- Households paying less for goods but services more expensive
- Output of construction supplies, durables boosts manufacturing
What you need to know about Tuesday’s U.S. economic data:
CONSUMER-PRICE INDEX (OCTOBER)
- Headline and core (ex-food, energy) rose 0.2 percent, in line with median estimates
- CPI up 0.2 percent from year ago, core CPI climbed 1.9 percent
- Goods prices ex food, fuel down 0.7 percent from year earlier, biggest 12-month decrease since January
- Cost of services minus energy jumped 2.8 percent from October 2014, strongest advance since November 2008
The Takeaway: Weak global growth and a strong dollar are helping depress commodity prices, while an improving U.S. economy and reduced joblessness are allowing service providers to charge more. The increase in services inflation is spreading beyond rents to include health care, auto insurance and movie tickets. This will probably boost confidence among Federal Reserve policy makers that inflation will head toward their 2 percent target after missing that goal since May 2012.
INDUSTRIAL PRODUCTION (OCTOBER)
- Fell 0.2 percent for second month, weaker than 0.1 percent gain forecast, as output declined at utilities and mines
- Factory production climbed 0.4 percent, twice the median forecast
- Warm weather led to 2.5 percent drop in utility output, most since April, while declines in crude oil extraction and well drilling pushed mining production down 1.5 percent
The Takeaway: The rebound in factory activity may suggest the drag on the industry from a stronger dollar and weak global growth is easing. While auto production has been a pillar of support for manufacturing, and October proved no exception, the Federal Reserve’s data also showed broad improvement in other areas. Particularly encouraging was a pickup in the output of construction materials, which climbed by the most since December 2011. Production of durable goods such as appliances and primary metals also rose. Still, plenty of slack remains in the factory sector, with plant capacity at 76.4 percent last month. That compares with 78.7 when the last recovery ended in December 2007.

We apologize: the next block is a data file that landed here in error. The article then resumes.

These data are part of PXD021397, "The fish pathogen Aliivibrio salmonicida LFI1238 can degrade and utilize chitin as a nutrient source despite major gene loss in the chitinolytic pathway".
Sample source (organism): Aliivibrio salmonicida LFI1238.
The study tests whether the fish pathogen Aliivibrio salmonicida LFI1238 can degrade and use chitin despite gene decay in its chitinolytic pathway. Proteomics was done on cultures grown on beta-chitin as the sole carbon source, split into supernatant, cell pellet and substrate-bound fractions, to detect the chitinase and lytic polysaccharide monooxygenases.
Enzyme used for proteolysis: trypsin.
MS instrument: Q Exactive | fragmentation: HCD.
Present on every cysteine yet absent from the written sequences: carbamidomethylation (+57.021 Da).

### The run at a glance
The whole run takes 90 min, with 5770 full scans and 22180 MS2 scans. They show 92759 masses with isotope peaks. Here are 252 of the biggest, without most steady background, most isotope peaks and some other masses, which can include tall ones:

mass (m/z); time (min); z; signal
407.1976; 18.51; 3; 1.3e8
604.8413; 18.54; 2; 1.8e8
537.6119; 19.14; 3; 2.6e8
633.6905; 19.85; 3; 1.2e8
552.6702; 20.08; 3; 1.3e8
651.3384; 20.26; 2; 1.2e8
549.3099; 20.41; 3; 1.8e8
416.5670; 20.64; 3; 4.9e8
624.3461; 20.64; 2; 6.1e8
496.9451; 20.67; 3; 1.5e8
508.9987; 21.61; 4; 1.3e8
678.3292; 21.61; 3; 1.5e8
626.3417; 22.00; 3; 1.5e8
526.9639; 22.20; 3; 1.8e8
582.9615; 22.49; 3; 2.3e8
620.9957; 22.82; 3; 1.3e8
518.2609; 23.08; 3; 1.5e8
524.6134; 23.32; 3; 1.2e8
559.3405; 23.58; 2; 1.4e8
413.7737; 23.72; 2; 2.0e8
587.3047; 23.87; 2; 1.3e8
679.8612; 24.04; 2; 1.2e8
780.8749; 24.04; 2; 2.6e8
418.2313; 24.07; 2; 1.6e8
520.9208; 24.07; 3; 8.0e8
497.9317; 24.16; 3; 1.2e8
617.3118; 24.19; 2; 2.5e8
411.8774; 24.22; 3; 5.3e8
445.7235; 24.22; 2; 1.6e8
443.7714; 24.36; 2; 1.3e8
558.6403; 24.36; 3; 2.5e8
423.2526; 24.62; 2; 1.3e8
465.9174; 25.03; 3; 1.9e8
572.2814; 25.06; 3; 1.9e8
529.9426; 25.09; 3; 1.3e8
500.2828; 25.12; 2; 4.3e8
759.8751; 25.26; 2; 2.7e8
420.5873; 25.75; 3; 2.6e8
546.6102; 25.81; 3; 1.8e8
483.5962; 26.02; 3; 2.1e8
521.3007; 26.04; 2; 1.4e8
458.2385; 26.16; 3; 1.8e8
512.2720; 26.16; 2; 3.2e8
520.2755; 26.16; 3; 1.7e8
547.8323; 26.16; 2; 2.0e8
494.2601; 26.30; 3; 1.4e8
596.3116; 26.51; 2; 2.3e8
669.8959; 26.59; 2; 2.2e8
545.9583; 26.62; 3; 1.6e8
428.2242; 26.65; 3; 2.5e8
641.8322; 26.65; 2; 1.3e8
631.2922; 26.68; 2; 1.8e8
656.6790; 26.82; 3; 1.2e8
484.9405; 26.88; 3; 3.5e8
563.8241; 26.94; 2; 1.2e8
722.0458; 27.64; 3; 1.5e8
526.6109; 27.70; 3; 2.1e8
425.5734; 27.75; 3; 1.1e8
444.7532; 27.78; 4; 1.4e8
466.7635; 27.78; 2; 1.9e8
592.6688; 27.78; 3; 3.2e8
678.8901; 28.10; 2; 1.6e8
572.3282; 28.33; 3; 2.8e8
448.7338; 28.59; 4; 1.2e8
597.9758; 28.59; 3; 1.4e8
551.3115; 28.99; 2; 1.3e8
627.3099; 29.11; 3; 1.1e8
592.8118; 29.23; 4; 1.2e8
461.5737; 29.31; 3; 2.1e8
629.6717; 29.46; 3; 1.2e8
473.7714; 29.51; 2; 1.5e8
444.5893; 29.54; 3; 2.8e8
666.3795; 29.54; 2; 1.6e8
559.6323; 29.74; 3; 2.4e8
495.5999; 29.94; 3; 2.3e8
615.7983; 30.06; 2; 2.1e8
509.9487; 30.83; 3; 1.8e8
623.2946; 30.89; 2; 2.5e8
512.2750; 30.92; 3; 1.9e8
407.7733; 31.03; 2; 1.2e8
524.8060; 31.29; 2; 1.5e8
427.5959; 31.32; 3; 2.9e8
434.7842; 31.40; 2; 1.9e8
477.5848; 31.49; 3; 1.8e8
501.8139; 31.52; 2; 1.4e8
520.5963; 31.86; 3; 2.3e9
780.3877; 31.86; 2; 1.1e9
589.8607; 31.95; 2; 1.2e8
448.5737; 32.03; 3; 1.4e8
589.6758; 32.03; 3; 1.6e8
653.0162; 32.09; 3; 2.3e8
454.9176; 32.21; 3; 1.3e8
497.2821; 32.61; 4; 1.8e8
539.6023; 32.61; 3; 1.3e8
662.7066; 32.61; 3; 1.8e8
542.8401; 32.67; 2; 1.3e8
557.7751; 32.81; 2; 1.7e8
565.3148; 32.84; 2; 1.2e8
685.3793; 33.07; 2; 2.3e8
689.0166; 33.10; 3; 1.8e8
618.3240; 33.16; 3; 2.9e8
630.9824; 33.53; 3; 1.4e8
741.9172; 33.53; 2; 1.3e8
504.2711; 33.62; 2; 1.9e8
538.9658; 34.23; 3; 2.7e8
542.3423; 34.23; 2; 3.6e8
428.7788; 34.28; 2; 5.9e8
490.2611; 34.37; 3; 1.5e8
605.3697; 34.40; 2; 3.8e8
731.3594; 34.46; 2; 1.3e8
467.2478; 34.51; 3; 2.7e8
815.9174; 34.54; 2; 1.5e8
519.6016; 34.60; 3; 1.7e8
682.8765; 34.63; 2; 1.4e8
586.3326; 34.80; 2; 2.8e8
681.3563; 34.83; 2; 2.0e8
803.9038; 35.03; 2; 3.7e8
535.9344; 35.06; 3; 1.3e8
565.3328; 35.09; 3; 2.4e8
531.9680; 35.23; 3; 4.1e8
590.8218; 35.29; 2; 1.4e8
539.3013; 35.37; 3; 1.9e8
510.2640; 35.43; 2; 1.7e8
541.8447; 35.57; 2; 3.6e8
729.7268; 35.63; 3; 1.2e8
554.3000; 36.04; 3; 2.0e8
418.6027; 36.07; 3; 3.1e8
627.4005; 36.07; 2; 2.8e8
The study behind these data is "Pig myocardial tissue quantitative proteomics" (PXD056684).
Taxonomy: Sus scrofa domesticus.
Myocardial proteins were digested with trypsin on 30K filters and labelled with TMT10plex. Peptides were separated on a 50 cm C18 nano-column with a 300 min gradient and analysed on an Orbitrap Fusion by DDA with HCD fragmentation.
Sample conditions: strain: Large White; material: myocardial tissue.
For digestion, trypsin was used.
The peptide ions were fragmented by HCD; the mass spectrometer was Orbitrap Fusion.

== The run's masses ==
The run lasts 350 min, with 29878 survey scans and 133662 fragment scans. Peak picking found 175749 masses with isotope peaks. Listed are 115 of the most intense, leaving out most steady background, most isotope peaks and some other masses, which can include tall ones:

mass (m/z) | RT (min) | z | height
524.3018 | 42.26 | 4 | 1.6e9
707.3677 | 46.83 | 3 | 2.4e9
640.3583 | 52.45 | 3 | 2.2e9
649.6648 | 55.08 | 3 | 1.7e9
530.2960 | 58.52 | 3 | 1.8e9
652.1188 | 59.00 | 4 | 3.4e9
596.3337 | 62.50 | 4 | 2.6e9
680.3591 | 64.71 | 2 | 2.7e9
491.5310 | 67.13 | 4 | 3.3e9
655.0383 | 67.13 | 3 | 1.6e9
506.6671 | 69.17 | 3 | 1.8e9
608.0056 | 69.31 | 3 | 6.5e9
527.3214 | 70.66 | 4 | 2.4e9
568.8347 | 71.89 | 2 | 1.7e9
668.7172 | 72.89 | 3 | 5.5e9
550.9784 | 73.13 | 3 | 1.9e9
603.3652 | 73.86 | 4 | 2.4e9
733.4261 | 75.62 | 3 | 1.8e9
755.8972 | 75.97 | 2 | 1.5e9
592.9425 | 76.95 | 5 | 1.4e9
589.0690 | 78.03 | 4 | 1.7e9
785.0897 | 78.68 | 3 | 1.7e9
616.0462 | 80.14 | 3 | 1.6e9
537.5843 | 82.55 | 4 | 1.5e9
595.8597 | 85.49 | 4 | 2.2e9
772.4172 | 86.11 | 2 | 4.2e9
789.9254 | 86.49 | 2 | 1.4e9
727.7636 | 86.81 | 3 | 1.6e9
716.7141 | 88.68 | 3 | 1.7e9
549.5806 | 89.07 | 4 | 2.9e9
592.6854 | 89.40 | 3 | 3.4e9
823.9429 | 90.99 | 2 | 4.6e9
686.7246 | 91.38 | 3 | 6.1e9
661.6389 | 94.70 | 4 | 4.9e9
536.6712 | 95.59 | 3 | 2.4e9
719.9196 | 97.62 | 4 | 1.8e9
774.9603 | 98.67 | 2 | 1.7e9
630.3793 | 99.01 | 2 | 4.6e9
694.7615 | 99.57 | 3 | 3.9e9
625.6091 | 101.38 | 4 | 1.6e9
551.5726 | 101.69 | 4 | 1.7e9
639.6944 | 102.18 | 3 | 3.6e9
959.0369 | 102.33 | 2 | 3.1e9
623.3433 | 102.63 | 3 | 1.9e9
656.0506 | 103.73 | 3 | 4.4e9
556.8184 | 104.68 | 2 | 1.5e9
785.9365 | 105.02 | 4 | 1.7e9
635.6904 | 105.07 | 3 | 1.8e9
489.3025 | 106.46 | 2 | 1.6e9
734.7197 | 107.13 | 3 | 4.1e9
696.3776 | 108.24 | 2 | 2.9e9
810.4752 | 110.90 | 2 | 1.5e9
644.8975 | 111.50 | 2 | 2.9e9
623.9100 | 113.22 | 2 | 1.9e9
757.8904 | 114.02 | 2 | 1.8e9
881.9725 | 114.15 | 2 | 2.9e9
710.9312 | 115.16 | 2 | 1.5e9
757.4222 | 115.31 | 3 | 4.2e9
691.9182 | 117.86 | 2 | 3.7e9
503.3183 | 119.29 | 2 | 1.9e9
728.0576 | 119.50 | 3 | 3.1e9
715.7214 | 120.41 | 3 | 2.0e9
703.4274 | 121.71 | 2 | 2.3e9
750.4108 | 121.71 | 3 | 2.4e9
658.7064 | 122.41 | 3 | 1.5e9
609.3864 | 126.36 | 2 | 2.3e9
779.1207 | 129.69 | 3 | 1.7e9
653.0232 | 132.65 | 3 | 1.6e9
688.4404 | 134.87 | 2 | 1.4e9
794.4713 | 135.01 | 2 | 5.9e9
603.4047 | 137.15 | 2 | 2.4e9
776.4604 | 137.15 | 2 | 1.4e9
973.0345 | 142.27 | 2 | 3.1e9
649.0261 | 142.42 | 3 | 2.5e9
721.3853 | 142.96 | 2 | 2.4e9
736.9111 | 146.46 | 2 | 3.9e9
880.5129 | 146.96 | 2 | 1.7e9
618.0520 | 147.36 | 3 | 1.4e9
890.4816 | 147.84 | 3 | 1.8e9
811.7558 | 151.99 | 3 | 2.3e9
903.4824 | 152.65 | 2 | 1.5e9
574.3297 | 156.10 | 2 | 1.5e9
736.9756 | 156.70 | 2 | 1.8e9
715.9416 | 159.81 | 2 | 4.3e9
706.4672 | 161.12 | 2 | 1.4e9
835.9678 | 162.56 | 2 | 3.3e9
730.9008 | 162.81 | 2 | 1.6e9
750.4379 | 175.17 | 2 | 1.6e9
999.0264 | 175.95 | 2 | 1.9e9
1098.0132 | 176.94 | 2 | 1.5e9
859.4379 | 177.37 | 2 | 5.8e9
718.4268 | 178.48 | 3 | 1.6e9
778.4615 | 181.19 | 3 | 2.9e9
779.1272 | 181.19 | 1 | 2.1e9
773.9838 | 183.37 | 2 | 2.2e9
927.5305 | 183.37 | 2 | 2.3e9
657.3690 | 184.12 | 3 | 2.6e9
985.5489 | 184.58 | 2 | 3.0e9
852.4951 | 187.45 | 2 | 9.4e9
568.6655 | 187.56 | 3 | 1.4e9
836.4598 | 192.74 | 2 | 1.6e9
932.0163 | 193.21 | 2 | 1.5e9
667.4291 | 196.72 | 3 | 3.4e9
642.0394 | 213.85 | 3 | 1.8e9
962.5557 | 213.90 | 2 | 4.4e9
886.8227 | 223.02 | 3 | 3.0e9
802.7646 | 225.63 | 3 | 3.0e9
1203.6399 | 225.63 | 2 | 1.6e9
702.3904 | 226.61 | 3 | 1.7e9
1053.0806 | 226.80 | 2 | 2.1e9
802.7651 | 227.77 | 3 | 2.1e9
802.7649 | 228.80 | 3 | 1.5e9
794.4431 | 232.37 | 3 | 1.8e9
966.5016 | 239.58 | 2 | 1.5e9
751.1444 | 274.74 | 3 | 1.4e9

NAHB HOMEBUILDERS INDEX (NOVEMBER)
- Gauge of optimism unexpectedly fell to 62 from an October reading of 65, which was highest in a decade
- Measures of current sales and purchase expectations both dropped
- Builders continue to complain about availability of lots, skilled labor
The Takeaway: While sales and expectations cooled during the month, a measure of foot traffic of prospective buyers increased to the highest level in 10 years. The survey of builders is consistent with further strength in home sales and construction. That may help explain why the Fed’s industrial production report showed stronger output of construction materials.